The term "parasomnia" refers to a wide variety of behaviors that occur during sleep. These events are usually infrequent and mild. However, they may occur often enough, or be sufficiently severe or bothersome enough, to require medical attention.
The most common type of parasomnia is the "disorder of arousal," which includes confusional arousals, sleepwalking (somnambulism), and sleep terrors. Experts believe the various types of arousal disorders are related and share some symptoms. Essentially, they arise because the child is in a mixed state of being both asleep and awake, generally coming from the deepest stage of non-dreaming sleep. The child is awake enough to act out complex behaviors, but asleep enough not to be aware of, or remember, them.
These disorders are very common in young children. They usually do not indicate significant psychiatric or psychological problems. Such disorders tend to run in families and might be made worse when a child is overly tired, has a fever, or is taking certain medications. They may occur during periods of stress, or wax and wane with "good" weeks and "bad" ones.
These often occur in infants and toddlers. The episodes begin with crying and thrashing around in bed. The child will appear awake and may look confused or upset. The child often resists attempts to being consoled, and is difficult to wake up. These episodes may last up to half an hour. They usually end with the child calming and returning to a deep sleep. Sometimes, the child my wake briefly, but only wanting to return to sleep.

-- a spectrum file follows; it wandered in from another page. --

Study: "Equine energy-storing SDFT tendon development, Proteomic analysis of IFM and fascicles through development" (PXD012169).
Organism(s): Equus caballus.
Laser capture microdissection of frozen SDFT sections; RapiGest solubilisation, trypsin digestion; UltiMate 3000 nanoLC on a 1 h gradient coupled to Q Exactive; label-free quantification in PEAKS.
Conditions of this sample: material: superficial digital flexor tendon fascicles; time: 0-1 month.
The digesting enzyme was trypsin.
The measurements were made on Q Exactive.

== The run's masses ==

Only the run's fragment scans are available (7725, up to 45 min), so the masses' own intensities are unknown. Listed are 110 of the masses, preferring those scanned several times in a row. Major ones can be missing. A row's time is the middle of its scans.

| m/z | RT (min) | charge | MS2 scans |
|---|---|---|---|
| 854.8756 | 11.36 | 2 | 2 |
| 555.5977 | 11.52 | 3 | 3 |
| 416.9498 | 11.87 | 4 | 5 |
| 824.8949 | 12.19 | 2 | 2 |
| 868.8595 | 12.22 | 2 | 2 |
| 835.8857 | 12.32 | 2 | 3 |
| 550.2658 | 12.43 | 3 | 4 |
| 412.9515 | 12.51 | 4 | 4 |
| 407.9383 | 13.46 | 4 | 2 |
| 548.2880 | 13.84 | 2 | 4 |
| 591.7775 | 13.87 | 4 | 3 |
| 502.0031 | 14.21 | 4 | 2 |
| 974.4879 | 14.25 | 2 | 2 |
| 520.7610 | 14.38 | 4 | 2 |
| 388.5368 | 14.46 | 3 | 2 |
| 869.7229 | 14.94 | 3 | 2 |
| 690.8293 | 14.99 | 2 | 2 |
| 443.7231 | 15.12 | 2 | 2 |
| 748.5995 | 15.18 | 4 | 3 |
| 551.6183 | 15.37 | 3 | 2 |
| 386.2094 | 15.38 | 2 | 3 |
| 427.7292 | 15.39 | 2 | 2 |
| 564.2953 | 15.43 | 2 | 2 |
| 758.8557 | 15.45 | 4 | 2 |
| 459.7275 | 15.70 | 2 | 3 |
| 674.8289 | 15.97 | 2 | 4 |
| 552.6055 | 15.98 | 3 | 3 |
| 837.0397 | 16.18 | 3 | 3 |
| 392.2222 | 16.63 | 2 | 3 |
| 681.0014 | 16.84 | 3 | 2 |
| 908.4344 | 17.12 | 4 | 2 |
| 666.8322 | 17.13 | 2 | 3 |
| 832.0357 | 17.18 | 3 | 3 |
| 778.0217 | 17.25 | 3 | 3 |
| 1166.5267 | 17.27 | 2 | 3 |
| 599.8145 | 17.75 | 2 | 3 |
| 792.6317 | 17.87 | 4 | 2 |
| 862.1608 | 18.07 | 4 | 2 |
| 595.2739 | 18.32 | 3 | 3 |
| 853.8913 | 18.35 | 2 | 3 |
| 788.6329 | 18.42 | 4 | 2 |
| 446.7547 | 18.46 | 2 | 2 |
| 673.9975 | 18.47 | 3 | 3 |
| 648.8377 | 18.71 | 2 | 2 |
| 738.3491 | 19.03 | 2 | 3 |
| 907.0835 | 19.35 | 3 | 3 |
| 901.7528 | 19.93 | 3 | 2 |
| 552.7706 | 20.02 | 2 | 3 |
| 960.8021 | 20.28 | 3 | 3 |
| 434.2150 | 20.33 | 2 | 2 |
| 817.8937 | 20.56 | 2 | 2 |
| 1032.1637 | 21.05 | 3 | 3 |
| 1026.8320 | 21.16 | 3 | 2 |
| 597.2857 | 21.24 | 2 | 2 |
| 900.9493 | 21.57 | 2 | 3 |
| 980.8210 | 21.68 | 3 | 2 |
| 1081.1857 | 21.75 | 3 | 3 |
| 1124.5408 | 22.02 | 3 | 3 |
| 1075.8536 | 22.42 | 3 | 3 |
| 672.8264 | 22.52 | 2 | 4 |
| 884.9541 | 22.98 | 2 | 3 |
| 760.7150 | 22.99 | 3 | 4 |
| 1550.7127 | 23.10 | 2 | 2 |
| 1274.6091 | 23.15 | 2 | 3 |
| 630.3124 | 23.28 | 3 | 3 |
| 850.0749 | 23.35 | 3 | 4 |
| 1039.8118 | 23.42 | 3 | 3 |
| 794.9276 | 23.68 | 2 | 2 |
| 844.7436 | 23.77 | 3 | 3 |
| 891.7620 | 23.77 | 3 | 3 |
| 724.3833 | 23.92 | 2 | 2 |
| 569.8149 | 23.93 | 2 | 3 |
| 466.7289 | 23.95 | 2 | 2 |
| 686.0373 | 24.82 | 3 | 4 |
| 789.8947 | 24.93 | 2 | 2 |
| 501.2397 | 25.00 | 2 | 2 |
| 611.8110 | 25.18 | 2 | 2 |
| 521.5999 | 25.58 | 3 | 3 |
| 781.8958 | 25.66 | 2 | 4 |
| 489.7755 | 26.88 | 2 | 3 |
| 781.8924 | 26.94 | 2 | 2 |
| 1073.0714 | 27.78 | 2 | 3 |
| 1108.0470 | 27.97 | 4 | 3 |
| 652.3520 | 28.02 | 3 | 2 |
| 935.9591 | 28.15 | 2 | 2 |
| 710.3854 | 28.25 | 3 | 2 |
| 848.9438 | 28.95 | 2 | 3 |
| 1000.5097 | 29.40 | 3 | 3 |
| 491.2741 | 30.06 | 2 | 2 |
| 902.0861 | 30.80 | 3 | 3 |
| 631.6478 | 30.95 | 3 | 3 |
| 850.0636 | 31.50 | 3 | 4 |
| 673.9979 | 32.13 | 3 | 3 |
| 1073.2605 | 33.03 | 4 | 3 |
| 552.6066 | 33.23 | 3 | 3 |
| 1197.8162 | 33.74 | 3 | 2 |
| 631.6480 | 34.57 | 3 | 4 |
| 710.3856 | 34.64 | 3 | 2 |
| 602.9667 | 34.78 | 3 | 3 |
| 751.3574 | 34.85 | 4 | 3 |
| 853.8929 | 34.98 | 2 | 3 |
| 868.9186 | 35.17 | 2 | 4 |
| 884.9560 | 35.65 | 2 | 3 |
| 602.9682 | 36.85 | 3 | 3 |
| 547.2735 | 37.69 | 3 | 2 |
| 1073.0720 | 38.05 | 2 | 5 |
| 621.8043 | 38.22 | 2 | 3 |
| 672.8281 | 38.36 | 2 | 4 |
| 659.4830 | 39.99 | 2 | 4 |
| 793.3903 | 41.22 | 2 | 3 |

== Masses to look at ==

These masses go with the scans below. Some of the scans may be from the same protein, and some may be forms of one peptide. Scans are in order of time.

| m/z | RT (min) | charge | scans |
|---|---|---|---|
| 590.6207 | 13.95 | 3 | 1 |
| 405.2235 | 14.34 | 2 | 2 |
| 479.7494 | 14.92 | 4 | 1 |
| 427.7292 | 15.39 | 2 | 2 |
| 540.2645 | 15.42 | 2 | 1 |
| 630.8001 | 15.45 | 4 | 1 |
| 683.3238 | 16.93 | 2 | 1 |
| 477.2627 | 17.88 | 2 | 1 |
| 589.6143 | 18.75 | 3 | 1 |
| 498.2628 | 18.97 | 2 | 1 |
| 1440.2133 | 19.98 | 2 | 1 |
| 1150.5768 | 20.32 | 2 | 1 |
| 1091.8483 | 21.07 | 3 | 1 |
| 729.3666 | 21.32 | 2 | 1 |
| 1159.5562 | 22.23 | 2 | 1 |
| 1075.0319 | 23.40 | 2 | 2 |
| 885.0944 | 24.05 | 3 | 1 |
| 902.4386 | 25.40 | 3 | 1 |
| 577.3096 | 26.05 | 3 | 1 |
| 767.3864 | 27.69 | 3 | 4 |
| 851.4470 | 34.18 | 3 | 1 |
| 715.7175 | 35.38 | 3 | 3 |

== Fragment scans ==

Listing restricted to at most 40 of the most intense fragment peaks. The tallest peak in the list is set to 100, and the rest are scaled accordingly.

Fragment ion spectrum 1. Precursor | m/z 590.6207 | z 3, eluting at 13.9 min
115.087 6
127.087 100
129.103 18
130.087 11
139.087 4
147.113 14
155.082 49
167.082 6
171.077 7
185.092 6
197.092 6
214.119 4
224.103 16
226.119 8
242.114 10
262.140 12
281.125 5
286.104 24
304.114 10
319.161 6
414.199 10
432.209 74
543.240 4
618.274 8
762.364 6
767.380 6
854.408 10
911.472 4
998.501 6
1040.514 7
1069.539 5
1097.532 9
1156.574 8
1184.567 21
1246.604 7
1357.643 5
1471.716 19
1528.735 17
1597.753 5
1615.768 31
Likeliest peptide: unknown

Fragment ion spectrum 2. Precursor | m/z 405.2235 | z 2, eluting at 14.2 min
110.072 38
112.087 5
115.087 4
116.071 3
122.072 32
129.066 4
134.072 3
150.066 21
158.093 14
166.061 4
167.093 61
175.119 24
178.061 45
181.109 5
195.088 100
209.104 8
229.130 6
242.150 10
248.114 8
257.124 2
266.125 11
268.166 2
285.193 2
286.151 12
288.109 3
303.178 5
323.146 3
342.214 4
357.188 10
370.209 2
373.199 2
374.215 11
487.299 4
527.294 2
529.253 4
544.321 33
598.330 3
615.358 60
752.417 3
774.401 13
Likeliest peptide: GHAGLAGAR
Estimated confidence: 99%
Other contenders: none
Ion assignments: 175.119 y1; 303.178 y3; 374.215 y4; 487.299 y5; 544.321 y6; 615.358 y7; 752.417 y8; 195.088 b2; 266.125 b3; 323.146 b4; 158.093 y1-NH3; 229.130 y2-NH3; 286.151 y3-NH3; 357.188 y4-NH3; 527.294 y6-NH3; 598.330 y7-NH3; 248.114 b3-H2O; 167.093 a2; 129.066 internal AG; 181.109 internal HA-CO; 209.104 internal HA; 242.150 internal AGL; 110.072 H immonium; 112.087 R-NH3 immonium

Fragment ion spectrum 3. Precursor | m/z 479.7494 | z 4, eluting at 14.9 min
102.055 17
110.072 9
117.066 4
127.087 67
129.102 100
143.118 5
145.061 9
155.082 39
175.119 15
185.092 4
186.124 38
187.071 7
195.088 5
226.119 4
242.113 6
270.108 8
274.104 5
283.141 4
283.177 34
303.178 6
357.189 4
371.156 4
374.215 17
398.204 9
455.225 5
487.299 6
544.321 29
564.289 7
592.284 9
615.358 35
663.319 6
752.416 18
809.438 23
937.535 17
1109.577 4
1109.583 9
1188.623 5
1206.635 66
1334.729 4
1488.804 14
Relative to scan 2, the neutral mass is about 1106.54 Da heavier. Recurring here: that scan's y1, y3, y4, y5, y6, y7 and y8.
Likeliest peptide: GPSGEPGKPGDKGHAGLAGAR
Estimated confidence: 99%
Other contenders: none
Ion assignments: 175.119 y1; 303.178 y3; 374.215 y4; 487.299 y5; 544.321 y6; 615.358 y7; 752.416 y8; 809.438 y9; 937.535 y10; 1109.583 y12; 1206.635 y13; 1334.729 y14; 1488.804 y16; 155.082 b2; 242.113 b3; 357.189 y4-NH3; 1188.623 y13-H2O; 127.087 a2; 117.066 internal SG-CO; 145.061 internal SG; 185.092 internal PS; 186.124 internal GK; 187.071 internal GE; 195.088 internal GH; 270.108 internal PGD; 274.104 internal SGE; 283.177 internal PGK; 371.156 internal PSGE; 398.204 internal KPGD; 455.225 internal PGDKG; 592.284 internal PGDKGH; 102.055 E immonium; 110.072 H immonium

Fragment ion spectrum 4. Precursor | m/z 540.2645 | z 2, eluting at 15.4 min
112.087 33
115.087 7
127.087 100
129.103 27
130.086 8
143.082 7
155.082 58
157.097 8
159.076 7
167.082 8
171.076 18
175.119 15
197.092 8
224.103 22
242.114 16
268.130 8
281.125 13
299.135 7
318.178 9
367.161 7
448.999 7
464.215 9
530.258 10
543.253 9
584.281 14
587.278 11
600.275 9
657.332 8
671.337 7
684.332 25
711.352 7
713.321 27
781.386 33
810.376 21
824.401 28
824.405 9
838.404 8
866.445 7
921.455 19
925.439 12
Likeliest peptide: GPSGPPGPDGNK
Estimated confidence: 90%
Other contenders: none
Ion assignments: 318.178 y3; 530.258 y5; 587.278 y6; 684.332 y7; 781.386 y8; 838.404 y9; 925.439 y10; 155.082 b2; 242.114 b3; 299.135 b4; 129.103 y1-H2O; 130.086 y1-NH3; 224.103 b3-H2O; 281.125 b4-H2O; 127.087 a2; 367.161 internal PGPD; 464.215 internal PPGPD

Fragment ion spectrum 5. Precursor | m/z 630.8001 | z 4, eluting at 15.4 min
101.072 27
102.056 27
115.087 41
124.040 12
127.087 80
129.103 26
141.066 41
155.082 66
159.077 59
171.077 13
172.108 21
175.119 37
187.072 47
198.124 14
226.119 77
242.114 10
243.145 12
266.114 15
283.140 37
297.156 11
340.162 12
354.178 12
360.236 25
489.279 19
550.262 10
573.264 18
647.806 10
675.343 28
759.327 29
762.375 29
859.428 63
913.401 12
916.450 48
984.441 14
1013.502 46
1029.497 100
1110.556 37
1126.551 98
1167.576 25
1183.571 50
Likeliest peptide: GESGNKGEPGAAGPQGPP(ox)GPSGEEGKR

This is commonly seen in older children. It ranges from simply getting up out of bed and walking around the room to prolonged and complex actions, including going to another part of the house, or even outside to the yard or garage. The sleepwalker may return to bed or awaken in the morning in a different part of the house. Sleepwalkers might carry on conversations that are difficult to understand and make little or no sense. They are capable of acting out complicated behaviors (such as rearranging furniture), but usually the activities make little sense. Injuries during sleepwalking are uncommon.
These are the most extreme and dramatic form of the arousal disorders, and are the most distressing to witness. Sleep terrors often begin with a "bloodcurdling" scream or shout, and cause behavior suggesting extreme terror, such as dilated pupils, rapid breathing, racing heart, sweating, and extreme agitation.
During a sleep terror, the child may bolt out of bed and run around the room or even out of the house. During the frenzied event, children may hurt themselves or someone trying to calm them. As disturbing and frightening as these events appear to the observer, children having them usually are totally unaware of what they are doing and do not remember the incidents in the morning. Sleep terrors are much worse to watch than to experience. Children who have sleep terrors do not remember the episode or recall vivid dream images, unlike those who have typical nightmares or bad dreams.
In most cases, no treatment is necessary. These events rarely indicate any serious underlying medical or psychiatric problem. In children, the number of events tends to decrease as they get older, although they may persist into adulthood.
To be safe, simple measures should be taken, such as clearing the bedroom of obstructions, securing windows, sleeping on the first floor, and installing locks or alarms on windows and doors. In severe cases involving injury, violence, or disruption of others, treatment may be very effective. Treatment may include medical intervention with prescription drugs or behavioral modification techniques. Portions of this handout are excerpted from "Parasomnias" published by the American Sleep Disorders Association.